Engine suppliers must love Zenith Aircraft, perhaps as much as their many airframe owners. For 23 years, the kit company based in Mexico, Missouri has supplied about 200 kits per year to buyers all over the country and around the world. That is a selling performance any light airplane company would like to boast. One reason for their success is their support of a variety of engines, no small feat considering each engines has special qualities to be considered when installing and using them. Good for Zenith for going the extra mile. One of the many engines they support is the Viking Aircraft Engine from Edgewater, Florida on the Atlantic side of the Sunshine State. Zenith also supports engines from Rotax, Jabiru, UL Power, and Continental. See the video below covering the short field takeoff and landing competition on a pretty, sunny day at the Mexico airport.
Zenith reported, “Winning performance by Jan Eggenfellner flying a Zenith STOL CH 750 powered by a Viking 110 engine.” To win the competition you had to do well at both takeoff and landing, an appropriate way to show off the potential for Zenith’s high-lift CH 750 STOL. Jan won the contest with a very impressive 219 feet, comprised of a takeoff at 110 feet and landing in just 109 feet. Of course, as an engine producer this was very satisfying as he flew a handsome burgundy CH-750 powered by one of his Viking engines producing 110 horsepower. As do other powerplant providers, Viking works to assist buyers with is often called a firewall forward package, sometimes containing a nose cowl that encloses the engine that can help performance. Despite some challenges beginning this company (see last paragraph), Viking has successfully installed engines on several aircraft types (nearby photo). At the Missouri Open Hangar Day event, four Viking-powered Zenith models attended including three that made the lengthy trip from Florida plus another from Ohio. Three CH 750s were joined by a low wing CH 650.
Viking offers a bit more power than the Continental or Rotax engines that lift so many Light-Sport Aircraft in the USA and around the world. UL Power can provide several engines with even more power but Viking prides itself on the performance achieved by their attractive powerplants. The Florida company reported that a Cessna 150 using a Viking engine with a custom cowling can cruise at 135 mph even without wheelpants. That’s impressive. I once owned a Cessna 150 with a 150-horsepower Lycoming engine that didn’t cruise that fast (though it did empty the standard fuel tanks in a couple hours). One builder of a Van’s RV-12 sent airspeed indicator photo proof of cruising 145 miles an hour with the Viking, though we didn’t hear the atmospheric conditions at the time. A Sonex reportedly can achieve 170 mph in the speedy, low-cost design from Oshkosh Wisconsin and a Just Aircraft model likewise sent a photo of his ASI showing 115 mph. On the other end of the spectrum, at least one powered parachute operator fitted the Viking … but speed isn’t a factor. Powered parachute speeds are dictated by the canopy wing, not engine power. The Florida engine maker reports fitting 32 air frames in their five years of existence. See our video for more details about Viking.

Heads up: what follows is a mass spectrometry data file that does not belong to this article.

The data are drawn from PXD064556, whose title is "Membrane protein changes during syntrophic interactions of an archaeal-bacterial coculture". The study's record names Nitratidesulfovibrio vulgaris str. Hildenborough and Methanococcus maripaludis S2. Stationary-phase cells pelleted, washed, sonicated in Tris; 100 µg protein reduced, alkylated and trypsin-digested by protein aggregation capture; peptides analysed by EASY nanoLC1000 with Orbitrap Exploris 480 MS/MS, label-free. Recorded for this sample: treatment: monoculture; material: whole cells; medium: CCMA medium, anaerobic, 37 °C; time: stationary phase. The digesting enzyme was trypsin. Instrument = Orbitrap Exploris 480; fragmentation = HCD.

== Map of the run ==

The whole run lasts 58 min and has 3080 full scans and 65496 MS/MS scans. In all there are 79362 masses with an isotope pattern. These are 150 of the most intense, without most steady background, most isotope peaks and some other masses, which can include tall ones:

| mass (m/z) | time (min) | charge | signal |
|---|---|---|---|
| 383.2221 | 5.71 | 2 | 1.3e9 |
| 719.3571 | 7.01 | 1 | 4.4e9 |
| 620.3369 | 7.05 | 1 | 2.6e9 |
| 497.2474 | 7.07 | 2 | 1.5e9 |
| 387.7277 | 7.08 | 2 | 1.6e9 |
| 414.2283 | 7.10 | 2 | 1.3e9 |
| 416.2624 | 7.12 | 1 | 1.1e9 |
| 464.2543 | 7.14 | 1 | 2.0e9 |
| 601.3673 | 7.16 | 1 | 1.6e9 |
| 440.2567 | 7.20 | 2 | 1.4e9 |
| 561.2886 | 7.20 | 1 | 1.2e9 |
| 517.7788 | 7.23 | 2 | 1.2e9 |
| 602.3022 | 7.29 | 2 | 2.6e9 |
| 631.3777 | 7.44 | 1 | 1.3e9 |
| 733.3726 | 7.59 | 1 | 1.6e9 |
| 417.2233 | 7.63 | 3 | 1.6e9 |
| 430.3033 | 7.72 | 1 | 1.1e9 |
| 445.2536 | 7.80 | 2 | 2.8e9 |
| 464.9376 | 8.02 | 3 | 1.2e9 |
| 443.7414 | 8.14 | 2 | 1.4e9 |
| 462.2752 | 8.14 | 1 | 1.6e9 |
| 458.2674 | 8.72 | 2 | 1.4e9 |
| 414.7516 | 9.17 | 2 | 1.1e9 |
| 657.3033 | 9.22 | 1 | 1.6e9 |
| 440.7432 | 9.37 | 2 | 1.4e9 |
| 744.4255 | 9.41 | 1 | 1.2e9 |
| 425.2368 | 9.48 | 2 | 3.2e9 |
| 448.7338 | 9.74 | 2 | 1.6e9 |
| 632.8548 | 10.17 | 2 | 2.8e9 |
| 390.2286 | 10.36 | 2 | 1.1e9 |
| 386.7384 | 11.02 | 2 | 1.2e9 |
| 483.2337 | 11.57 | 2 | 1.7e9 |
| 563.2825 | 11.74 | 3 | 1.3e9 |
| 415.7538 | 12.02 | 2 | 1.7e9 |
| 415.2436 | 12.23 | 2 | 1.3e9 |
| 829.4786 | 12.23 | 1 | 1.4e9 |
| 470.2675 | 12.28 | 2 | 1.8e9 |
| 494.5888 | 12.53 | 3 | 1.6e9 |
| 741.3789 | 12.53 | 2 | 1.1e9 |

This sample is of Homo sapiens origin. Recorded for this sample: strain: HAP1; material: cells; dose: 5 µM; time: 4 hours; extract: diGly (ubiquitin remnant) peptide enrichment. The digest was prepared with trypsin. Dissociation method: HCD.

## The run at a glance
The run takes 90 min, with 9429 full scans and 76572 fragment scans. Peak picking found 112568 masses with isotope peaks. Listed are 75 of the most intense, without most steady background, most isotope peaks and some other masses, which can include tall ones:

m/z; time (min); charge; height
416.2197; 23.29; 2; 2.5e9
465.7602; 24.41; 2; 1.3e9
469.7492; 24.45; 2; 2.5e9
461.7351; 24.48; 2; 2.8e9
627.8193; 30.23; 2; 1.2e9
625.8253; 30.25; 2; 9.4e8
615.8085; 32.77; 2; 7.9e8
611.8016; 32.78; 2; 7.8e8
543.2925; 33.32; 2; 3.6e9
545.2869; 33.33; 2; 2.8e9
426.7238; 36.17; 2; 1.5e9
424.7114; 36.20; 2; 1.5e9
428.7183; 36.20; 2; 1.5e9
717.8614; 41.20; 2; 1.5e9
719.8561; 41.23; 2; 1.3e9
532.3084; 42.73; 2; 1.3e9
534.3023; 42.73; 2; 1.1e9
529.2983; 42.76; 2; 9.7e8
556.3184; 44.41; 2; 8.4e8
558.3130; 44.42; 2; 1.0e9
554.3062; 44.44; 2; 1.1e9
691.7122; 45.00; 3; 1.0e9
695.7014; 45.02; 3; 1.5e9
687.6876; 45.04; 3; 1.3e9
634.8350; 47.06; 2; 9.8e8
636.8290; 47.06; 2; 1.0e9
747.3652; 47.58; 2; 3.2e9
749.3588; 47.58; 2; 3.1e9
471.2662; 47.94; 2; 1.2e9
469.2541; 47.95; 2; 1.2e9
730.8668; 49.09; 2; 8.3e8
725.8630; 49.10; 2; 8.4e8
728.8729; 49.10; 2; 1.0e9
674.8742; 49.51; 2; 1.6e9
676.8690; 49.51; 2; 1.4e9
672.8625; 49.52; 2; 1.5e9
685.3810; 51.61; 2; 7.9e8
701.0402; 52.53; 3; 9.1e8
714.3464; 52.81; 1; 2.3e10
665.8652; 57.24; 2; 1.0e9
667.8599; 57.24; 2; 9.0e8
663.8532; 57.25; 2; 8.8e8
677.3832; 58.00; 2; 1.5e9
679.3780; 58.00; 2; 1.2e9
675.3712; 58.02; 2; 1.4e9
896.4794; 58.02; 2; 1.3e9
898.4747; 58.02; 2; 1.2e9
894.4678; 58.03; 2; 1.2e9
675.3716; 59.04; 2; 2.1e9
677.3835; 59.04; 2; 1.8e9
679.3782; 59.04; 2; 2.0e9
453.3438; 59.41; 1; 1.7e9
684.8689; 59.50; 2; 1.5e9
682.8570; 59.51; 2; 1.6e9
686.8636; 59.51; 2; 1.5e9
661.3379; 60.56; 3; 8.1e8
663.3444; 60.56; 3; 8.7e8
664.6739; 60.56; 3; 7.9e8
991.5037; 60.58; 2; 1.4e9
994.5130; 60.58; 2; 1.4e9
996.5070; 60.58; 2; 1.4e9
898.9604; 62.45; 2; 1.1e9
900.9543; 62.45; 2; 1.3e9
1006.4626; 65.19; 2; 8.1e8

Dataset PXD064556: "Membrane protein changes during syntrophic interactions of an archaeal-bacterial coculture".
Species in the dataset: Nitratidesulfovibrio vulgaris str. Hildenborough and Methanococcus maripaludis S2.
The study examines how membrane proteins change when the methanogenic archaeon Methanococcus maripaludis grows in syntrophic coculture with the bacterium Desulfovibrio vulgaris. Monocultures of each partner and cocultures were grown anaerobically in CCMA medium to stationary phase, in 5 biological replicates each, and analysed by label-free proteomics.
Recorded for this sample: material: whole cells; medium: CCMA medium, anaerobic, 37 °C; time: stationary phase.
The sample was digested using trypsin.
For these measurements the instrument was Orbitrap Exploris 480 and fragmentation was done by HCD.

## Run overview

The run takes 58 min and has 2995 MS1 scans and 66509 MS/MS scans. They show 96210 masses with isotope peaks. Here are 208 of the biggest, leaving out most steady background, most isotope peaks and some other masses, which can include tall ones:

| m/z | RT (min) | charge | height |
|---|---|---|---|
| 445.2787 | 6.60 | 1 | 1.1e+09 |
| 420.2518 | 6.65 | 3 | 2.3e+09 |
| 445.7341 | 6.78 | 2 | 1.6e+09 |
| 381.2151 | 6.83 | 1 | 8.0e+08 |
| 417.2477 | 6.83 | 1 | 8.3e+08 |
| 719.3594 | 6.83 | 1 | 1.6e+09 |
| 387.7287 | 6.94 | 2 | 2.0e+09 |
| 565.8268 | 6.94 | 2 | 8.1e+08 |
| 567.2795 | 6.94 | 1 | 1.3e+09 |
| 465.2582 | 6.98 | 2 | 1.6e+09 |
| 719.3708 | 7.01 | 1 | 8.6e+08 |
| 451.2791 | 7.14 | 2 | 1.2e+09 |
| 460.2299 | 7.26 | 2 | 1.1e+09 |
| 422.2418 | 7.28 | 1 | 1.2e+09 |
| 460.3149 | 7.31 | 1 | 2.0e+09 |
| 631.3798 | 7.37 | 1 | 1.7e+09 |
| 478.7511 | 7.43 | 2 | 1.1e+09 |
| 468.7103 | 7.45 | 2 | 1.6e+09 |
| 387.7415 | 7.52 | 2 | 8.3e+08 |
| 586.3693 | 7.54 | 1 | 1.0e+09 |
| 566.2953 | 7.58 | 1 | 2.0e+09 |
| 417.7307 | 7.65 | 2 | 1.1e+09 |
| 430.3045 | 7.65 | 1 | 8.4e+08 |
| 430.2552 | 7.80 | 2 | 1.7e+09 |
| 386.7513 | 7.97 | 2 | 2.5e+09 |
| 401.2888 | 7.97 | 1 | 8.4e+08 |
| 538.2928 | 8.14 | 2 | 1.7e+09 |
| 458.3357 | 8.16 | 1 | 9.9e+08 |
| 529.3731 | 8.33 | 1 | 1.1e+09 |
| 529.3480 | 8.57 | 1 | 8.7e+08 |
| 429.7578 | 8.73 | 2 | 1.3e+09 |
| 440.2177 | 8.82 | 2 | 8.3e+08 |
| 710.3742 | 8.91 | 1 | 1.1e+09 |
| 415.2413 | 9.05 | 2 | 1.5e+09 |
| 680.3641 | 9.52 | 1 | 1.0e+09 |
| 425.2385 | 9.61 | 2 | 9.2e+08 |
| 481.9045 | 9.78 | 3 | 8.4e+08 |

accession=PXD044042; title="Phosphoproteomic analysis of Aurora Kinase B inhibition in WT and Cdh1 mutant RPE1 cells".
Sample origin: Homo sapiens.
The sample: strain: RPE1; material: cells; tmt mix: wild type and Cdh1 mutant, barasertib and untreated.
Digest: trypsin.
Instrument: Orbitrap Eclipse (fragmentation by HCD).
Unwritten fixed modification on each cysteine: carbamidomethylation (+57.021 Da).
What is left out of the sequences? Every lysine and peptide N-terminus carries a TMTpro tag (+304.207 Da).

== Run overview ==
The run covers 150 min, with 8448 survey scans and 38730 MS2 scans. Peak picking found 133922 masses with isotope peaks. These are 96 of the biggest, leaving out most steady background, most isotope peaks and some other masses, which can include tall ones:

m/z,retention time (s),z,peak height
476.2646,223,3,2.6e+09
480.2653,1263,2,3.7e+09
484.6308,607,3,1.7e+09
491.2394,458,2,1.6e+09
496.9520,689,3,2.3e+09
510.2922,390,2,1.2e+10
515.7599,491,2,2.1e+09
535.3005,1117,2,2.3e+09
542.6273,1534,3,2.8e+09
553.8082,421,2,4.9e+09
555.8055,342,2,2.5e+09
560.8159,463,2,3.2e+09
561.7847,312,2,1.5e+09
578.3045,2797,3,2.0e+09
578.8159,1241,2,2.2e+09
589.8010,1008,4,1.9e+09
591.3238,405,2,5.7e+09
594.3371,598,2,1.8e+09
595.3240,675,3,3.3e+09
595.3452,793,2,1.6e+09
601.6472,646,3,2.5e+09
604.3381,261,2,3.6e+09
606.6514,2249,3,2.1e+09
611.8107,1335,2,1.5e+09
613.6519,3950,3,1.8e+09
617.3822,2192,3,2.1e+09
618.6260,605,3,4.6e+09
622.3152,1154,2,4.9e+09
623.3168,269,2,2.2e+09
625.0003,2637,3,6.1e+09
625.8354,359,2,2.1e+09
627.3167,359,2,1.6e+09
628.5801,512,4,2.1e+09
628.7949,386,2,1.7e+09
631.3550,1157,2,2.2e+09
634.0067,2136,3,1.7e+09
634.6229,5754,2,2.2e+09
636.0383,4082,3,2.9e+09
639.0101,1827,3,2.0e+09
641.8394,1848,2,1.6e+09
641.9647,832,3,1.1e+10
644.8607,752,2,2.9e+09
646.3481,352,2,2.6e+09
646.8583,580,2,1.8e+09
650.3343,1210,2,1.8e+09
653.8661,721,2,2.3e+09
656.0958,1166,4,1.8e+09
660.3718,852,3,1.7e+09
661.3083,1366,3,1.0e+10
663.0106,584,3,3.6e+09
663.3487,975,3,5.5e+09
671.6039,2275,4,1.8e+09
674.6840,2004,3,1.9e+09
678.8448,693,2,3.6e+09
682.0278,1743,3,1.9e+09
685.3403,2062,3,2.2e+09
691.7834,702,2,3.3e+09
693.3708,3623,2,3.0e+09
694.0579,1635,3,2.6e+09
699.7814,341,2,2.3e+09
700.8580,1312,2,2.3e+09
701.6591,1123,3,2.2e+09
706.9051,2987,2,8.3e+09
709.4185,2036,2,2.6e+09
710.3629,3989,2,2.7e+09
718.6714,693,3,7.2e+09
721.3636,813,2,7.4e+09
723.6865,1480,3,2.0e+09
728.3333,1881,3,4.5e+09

Jan Eggenfellner (photo) is the designer of the Viking Aircraft Engine. For 15 years, from 1994 to 2009, he built and sold aircraft powerplants based on Subaru engines. His goal was to hold down the cost of engines, which as any homebuilder knows, can be a significant investment. By his own telling, a low profit margin and a worsening national economy drove him to bankruptcy in 2009. He wrote, “Some customers lost money. I personally lost everything, providing refunds until no money was left.” In 2010, he restarted his engine business based on a Honda block and remaining Subaru parts. “Some interest was gained by showing the engine at a local airshow for Light-Sport Aircraft,” he wrote. “An initial cost of $9,900 brought enough customers onboard to form a new company.” The Viking engine project was started and financing secured. Today, Jan reported, “Viking Aircraft Engines, LLC is a sound company with 11 people actively working to produce engines in Florida.” Reflecting on the earlier enterprise, he admits, “I am sorry that my previous company was unable to survive. I have some critics.” He requests that potential customers “ask any Viking Aircraft Engine owner” and to that end, he provides comments from buyers on his website.
Catch the STOL competition fun in this video from Zenith Aircraft.